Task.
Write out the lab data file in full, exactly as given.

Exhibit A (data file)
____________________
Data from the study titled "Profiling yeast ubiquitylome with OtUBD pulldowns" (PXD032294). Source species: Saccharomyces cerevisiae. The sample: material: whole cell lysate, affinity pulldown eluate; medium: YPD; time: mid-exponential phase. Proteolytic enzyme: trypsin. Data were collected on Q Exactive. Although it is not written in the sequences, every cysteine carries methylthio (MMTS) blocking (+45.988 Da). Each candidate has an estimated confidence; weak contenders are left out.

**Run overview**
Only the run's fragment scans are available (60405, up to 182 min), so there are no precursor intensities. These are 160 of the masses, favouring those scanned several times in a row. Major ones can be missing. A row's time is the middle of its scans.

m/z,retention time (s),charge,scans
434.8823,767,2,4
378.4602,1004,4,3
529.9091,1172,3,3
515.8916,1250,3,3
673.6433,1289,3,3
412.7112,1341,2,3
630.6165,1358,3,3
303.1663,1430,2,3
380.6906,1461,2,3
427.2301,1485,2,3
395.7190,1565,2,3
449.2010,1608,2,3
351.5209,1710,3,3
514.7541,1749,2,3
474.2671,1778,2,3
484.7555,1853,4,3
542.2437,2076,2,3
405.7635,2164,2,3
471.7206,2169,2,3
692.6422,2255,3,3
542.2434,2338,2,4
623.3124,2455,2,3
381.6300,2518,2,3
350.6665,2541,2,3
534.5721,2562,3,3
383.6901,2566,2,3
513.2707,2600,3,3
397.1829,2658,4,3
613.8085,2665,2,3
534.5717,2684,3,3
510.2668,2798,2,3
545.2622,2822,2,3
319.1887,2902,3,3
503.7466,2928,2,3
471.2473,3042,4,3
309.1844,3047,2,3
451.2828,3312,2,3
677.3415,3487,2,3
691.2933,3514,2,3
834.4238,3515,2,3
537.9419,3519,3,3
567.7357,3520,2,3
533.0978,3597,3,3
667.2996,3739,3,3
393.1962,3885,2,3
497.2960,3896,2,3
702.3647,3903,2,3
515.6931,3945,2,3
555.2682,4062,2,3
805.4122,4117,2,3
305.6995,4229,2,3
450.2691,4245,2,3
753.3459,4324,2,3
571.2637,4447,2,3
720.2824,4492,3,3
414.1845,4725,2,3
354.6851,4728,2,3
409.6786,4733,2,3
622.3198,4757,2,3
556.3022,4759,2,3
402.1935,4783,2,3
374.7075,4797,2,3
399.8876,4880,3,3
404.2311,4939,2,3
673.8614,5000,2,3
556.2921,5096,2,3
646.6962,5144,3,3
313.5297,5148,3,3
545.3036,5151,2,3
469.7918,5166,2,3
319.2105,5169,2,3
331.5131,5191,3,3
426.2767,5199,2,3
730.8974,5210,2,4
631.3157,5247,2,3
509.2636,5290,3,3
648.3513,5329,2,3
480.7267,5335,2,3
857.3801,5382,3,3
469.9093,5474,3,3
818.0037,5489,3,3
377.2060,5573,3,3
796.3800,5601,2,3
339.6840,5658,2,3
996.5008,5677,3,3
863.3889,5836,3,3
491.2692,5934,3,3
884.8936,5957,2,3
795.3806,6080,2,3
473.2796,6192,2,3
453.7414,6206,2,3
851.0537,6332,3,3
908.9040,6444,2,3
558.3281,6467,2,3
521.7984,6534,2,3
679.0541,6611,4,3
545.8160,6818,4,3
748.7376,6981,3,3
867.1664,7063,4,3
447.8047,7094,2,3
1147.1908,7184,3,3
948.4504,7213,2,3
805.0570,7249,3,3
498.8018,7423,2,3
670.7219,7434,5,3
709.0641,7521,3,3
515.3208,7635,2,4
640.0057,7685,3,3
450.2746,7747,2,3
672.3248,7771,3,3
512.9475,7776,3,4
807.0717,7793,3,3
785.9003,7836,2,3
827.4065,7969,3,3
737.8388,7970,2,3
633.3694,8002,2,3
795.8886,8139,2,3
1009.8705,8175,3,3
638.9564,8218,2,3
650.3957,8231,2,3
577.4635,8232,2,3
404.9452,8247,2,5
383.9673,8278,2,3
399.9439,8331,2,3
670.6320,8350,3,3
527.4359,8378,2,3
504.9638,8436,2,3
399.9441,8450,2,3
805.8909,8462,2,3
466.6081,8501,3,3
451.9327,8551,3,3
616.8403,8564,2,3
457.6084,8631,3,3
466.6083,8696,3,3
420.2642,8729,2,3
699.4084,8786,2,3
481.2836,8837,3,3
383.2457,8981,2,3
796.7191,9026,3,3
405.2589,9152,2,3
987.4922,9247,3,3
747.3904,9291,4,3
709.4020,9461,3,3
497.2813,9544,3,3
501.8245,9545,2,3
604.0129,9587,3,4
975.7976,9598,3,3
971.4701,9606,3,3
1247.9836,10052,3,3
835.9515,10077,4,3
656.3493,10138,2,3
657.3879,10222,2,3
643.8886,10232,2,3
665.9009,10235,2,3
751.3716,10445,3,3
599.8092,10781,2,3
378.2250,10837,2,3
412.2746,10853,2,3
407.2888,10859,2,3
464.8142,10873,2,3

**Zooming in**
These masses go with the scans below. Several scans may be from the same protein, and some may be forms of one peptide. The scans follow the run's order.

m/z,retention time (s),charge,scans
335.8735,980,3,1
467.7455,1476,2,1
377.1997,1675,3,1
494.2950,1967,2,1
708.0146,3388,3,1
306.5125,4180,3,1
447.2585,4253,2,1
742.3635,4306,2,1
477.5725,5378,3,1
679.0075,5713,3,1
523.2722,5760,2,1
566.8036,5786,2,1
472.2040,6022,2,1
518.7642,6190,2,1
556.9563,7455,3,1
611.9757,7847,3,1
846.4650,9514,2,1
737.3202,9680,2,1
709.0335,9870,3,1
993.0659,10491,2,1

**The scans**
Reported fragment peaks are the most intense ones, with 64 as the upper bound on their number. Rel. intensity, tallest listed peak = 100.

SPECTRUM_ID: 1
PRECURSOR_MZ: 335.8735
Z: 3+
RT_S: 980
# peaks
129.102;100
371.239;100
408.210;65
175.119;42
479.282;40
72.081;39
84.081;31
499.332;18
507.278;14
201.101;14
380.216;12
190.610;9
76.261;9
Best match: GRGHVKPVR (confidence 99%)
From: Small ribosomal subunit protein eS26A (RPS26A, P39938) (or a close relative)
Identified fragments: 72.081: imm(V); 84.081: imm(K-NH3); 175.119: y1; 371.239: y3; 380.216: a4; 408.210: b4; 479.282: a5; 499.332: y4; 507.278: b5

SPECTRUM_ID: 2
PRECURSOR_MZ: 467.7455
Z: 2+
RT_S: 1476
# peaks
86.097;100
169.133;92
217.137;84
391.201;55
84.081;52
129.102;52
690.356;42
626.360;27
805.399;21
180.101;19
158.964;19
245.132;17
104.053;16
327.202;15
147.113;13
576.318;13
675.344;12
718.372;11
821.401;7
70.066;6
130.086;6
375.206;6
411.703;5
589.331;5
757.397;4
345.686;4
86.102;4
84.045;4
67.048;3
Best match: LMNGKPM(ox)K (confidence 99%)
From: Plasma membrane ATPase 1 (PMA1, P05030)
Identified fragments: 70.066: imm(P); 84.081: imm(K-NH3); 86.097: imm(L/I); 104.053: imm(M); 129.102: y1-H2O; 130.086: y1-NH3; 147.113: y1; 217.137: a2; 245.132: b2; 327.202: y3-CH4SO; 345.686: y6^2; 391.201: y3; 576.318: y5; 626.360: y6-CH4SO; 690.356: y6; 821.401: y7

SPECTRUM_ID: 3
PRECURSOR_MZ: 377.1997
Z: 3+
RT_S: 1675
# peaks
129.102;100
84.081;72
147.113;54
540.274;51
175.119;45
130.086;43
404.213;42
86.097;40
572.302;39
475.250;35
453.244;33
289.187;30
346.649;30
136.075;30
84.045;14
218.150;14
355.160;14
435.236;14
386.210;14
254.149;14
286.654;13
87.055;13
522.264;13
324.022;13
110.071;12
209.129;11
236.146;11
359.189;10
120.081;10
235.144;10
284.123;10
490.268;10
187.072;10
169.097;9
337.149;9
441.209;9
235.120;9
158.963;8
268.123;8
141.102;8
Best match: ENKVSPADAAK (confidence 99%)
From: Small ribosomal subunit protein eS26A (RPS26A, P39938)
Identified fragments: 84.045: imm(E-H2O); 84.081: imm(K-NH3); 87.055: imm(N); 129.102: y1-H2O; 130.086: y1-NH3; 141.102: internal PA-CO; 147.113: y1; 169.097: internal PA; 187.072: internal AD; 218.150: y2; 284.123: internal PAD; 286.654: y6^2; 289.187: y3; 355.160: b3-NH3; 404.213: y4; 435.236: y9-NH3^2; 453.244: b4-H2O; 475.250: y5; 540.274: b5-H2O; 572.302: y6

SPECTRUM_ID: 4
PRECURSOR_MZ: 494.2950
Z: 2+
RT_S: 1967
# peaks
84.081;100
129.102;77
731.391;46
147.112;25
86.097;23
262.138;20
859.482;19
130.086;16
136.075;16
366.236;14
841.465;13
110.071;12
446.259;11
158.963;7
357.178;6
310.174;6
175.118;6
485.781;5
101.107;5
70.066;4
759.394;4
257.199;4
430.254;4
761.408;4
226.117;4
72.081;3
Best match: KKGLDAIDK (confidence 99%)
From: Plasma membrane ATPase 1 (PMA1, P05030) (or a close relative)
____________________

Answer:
Data from the study titled "Profiling yeast ubiquitylome with OtUBD pulldowns" (PXD032294). Source species: Saccharomyces cerevisiae. The sample: material: whole cell lysate, affinity pulldown eluate; medium: YPD; time: mid-exponential phase. Proteolytic enzyme: trypsin. Data were collected on Q Exactive. Although it is not written in the sequences, every cysteine carries methylthio (MMTS) blocking (+45.988 Da). Each candidate has an estimated confidence; weak contenders are left out.

**Run overview**
Only the run's fragment scans are available (60405, up to 182 min), so there are no precursor intensities. These are 160 of the masses, favouring those scanned several times in a row. Major ones can be missing. A row's time is the middle of its scans.

m/z,retention time (s),charge,scans
434.8823,767,2,4
378.4602,1004,4,3
529.9091,1172,3,3
515.8916,1250,3,3
673.6433,1289,3,3
412.7112,1341,2,3
630.6165,1358,3,3
303.1663,1430,2,3
380.6906,1461,2,3
427.2301,1485,2,3
395.7190,1565,2,3
449.2010,1608,2,3
351.5209,1710,3,3
514.7541,1749,2,3
474.2671,1778,2,3
484.7555,1853,4,3
542.2437,2076,2,3
405.7635,2164,2,3
471.7206,2169,2,3
692.6422,2255,3,3
542.2434,2338,2,4
623.3124,2455,2,3
381.6300,2518,2,3
350.6665,2541,2,3
534.5721,2562,3,3
383.6901,2566,2,3
513.2707,2600,3,3
397.1829,2658,4,3
613.8085,2665,2,3
534.5717,2684,3,3
510.2668,2798,2,3
545.2622,2822,2,3
319.1887,2902,3,3
503.7466,2928,2,3
471.2473,3042,4,3
309.1844,3047,2,3
451.2828,3312,2,3
677.3415,3487,2,3
691.2933,3514,2,3
834.4238,3515,2,3
537.9419,3519,3,3
567.7357,3520,2,3
533.0978,3597,3,3
667.2996,3739,3,3
393.1962,3885,2,3
497.2960,3896,2,3
702.3647,3903,2,3
515.6931,3945,2,3
555.2682,4062,2,3
805.4122,4117,2,3
305.6995,4229,2,3
450.2691,4245,2,3
753.3459,4324,2,3
571.2637,4447,2,3
720.2824,4492,3,3
414.1845,4725,2,3
354.6851,4728,2,3
409.6786,4733,2,3
622.3198,4757,2,3
556.3022,4759,2,3
402.1935,4783,2,3
374.7075,4797,2,3
399.8876,4880,3,3
404.2311,4939,2,3
673.8614,5000,2,3
556.2921,5096,2,3
646.6962,5144,3,3
313.5297,5148,3,3
545.3036,5151,2,3
469.7918,5166,2,3
319.2105,5169,2,3
331.5131,5191,3,3
426.2767,5199,2,3
730.8974,5210,2,4
631.3157,5247,2,3
509.2636,5290,3,3
648.3513,5329,2,3
480.7267,5335,2,3
857.3801,5382,3,3
469.9093,5474,3,3
818.0037,5489,3,3
377.2060,5573,3,3
796.3800,5601,2,3
339.6840,5658,2,3
996.5008,5677,3,3
863.3889,5836,3,3
491.2692,5934,3,3
884.8936,5957,2,3
795.3806,6080,2,3
473.2796,6192,2,3
453.7414,6206,2,3
851.0537,6332,3,3
908.9040,6444,2,3
558.3281,6467,2,3
521.7984,6534,2,3
679.0541,6611,4,3
545.8160,6818,4,3
748.7376,6981,3,3
867.1664,7063,4,3
447.8047,7094,2,3
1147.1908,7184,3,3
948.4504,7213,2,3
805.0570,7249,3,3
498.8018,7423,2,3
670.7219,7434,5,3
709.0641,7521,3,3
515.3208,7635,2,4
640.0057,7685,3,3
450.2746,7747,2,3
672.3248,7771,3,3
512.9475,7776,3,4
807.0717,7793,3,3
785.9003,7836,2,3
827.4065,7969,3,3
737.8388,7970,2,3
633.3694,8002,2,3
795.8886,8139,2,3
1009.8705,8175,3,3
638.9564,8218,2,3
650.3957,8231,2,3
577.4635,8232,2,3
404.9452,8247,2,5
383.9673,8278,2,3
399.9439,8331,2,3
670.6320,8350,3,3
527.4359,8378,2,3
504.9638,8436,2,3
399.9441,8450,2,3
805.8909,8462,2,3
466.6081,8501,3,3
451.9327,8551,3,3
616.8403,8564,2,3
457.6084,8631,3,3
466.6083,8696,3,3
420.2642,8729,2,3
699.4084,8786,2,3
481.2836,8837,3,3
383.2457,8981,2,3
796.7191,9026,3,3
405.2589,9152,2,3
987.4922,9247,3,3
747.3904,9291,4,3
709.4020,9461,3,3
497.2813,9544,3,3
501.8245,9545,2,3
604.0129,9587,3,4
975.7976,9598,3,3
971.4701,9606,3,3
1247.9836,10052,3,3
835.9515,10077,4,3
656.3493,10138,2,3
657.3879,10222,2,3
643.8886,10232,2,3
665.9009,10235,2,3
751.3716,10445,3,3
599.8092,10781,2,3
378.2250,10837,2,3
412.2746,10853,2,3
407.2888,10859,2,3
464.8142,10873,2,3

**Zooming in**
These masses go with the scans below. Several scans may be from the same protein, and some may be forms of one peptide. The scans follow the run's order.

m/z,retention time (s),charge,scans
335.8735,980,3,1
467.7455,1476,2,1
377.1997,1675,3,1
494.2950,1967,2,1
708.0146,3388,3,1
306.5125,4180,3,1
447.2585,4253,2,1
742.3635,4306,2,1
477.5725,5378,3,1
679.0075,5713,3,1
523.2722,5760,2,1
566.8036,5786,2,1
472.2040,6022,2,1
518.7642,6190,2,1
556.9563,7455,3,1
611.9757,7847,3,1
846.4650,9514,2,1
737.3202,9680,2,1
709.0335,9870,3,1
993.0659,10491,2,1

**The scans**
Reported fragment peaks are the most intense ones, with 64 as the upper bound on their number. Rel. intensity, tallest listed peak = 100.

SPECTRUM_ID: 1
PRECURSOR_MZ: 335.8735
Z: 3+
RT_S: 980
# peaks
129.102;100
371.239;100
408.210;65
175.119;42
479.282;40
72.081;39
84.081;31
499.332;18
507.278;14
201.101;14
380.216;12
190.610;9
76.261;9
Best match: GRGHVKPVR (confidence 99%)
From: Small ribosomal subunit protein eS26A (RPS26A, P39938) (or a close relative)
Identified fragments: 72.081: imm(V); 84.081: imm(K-NH3); 175.119: y1; 371.239: y3; 380.216: a4; 408.210: b4; 479.282: a5; 499.332: y4; 507.278: b5

SPECTRUM_ID: 2
PRECURSOR_MZ: 467.7455
Z: 2+
RT_S: 1476
# peaks
86.097;100
169.133;92
217.137;84
391.201;55
84.081;52
129.102;52
690.356;42
626.360;27
805.399;21
180.101;19
158.964;19
245.132;17
104.053;16
327.202;15
147.113;13
576.318;13
675.344;12
718.372;11
821.401;7
70.066;6
130.086;6
375.206;6
411.703;5
589.331;5
757.397;4
345.686;4
86.102;4
84.045;4
67.048;3
Best match: LMNGKPM(ox)K (confidence 99%)
From: Plasma membrane ATPase 1 (PMA1, P05030)
Identified fragments: 70.066: imm(P); 84.081: imm(K-NH3); 86.097: imm(L/I); 104.053: imm(M); 129.102: y1-H2O; 130.086: y1-NH3; 147.113: y1; 217.137: a2; 245.132: b2; 327.202: y3-CH4SO; 345.686: y6^2; 391.201: y3; 576.318: y5; 626.360: y6-CH4SO; 690.356: y6; 821.401: y7

SPECTRUM_ID: 3
PRECURSOR_MZ: 377.1997
Z: 3+
RT_S: 1675
# peaks
129.102;100
84.081;72
147.113;54
540.274;51
175.119;45
130.086;43
404.213;42
86.097;40
572.302;39
475.250;35
453.244;33
289.187;30
346.649;30
136.075;30
84.045;14
218.150;14
355.160;14
435.236;14
386.210;14
254.149;14
286.654;13
87.055;13
522.264;13
324.022;13
110.071;12
209.129;11
236.146;11
359.189;10
120.081;10
235.144;10
284.123;10
490.268;10
187.072;10
169.097;9
337.149;9
441.209;9
235.120;9
158.963;8
268.123;8
141.102;8
Best match: ENKVSPADAAK (confidence 99%)
From: Small ribosomal subunit protein eS26A (RPS26A, P39938)
Identified fragments: 84.045: imm(E-H2O); 84.081: imm(K-NH3); 87.055: imm(N); 129.102: y1-H2O; 130.086: y1-NH3; 141.102: internal PA-CO; 147.113: y1; 169.097: internal PA; 187.072: internal AD; 218.150: y2; 284.123: internal PAD; 286.654: y6^2; 289.187: y3; 355.160: b3-NH3; 404.213: y4; 435.236: y9-NH3^2; 453.244: b4-H2O; 475.250: y5; 540.274: b5-H2O; 572.302: y6

SPECTRUM_ID: 4
PRECURSOR_MZ: 494.2950
Z: 2+
RT_S: 1967
# peaks
84.081;100
129.102;77
731.391;46
147.112;25
86.097;23
262.138;20
859.482;19
130.086;16
136.075;16
366.236;14
841.465;13
110.071;12
446.259;11
158.963;7
357.178;6
310.174;6
175.118;6
485.781;5
101.107;5
70.066;4
759.394;4
257.199;4
430.254;4
761.408;4
226.117;4
72.081;3
Best match: KKGLDAIDK (confidence 99%)
From: Plasma membrane ATPase 1 (PMA1, P05030) (or a close relative)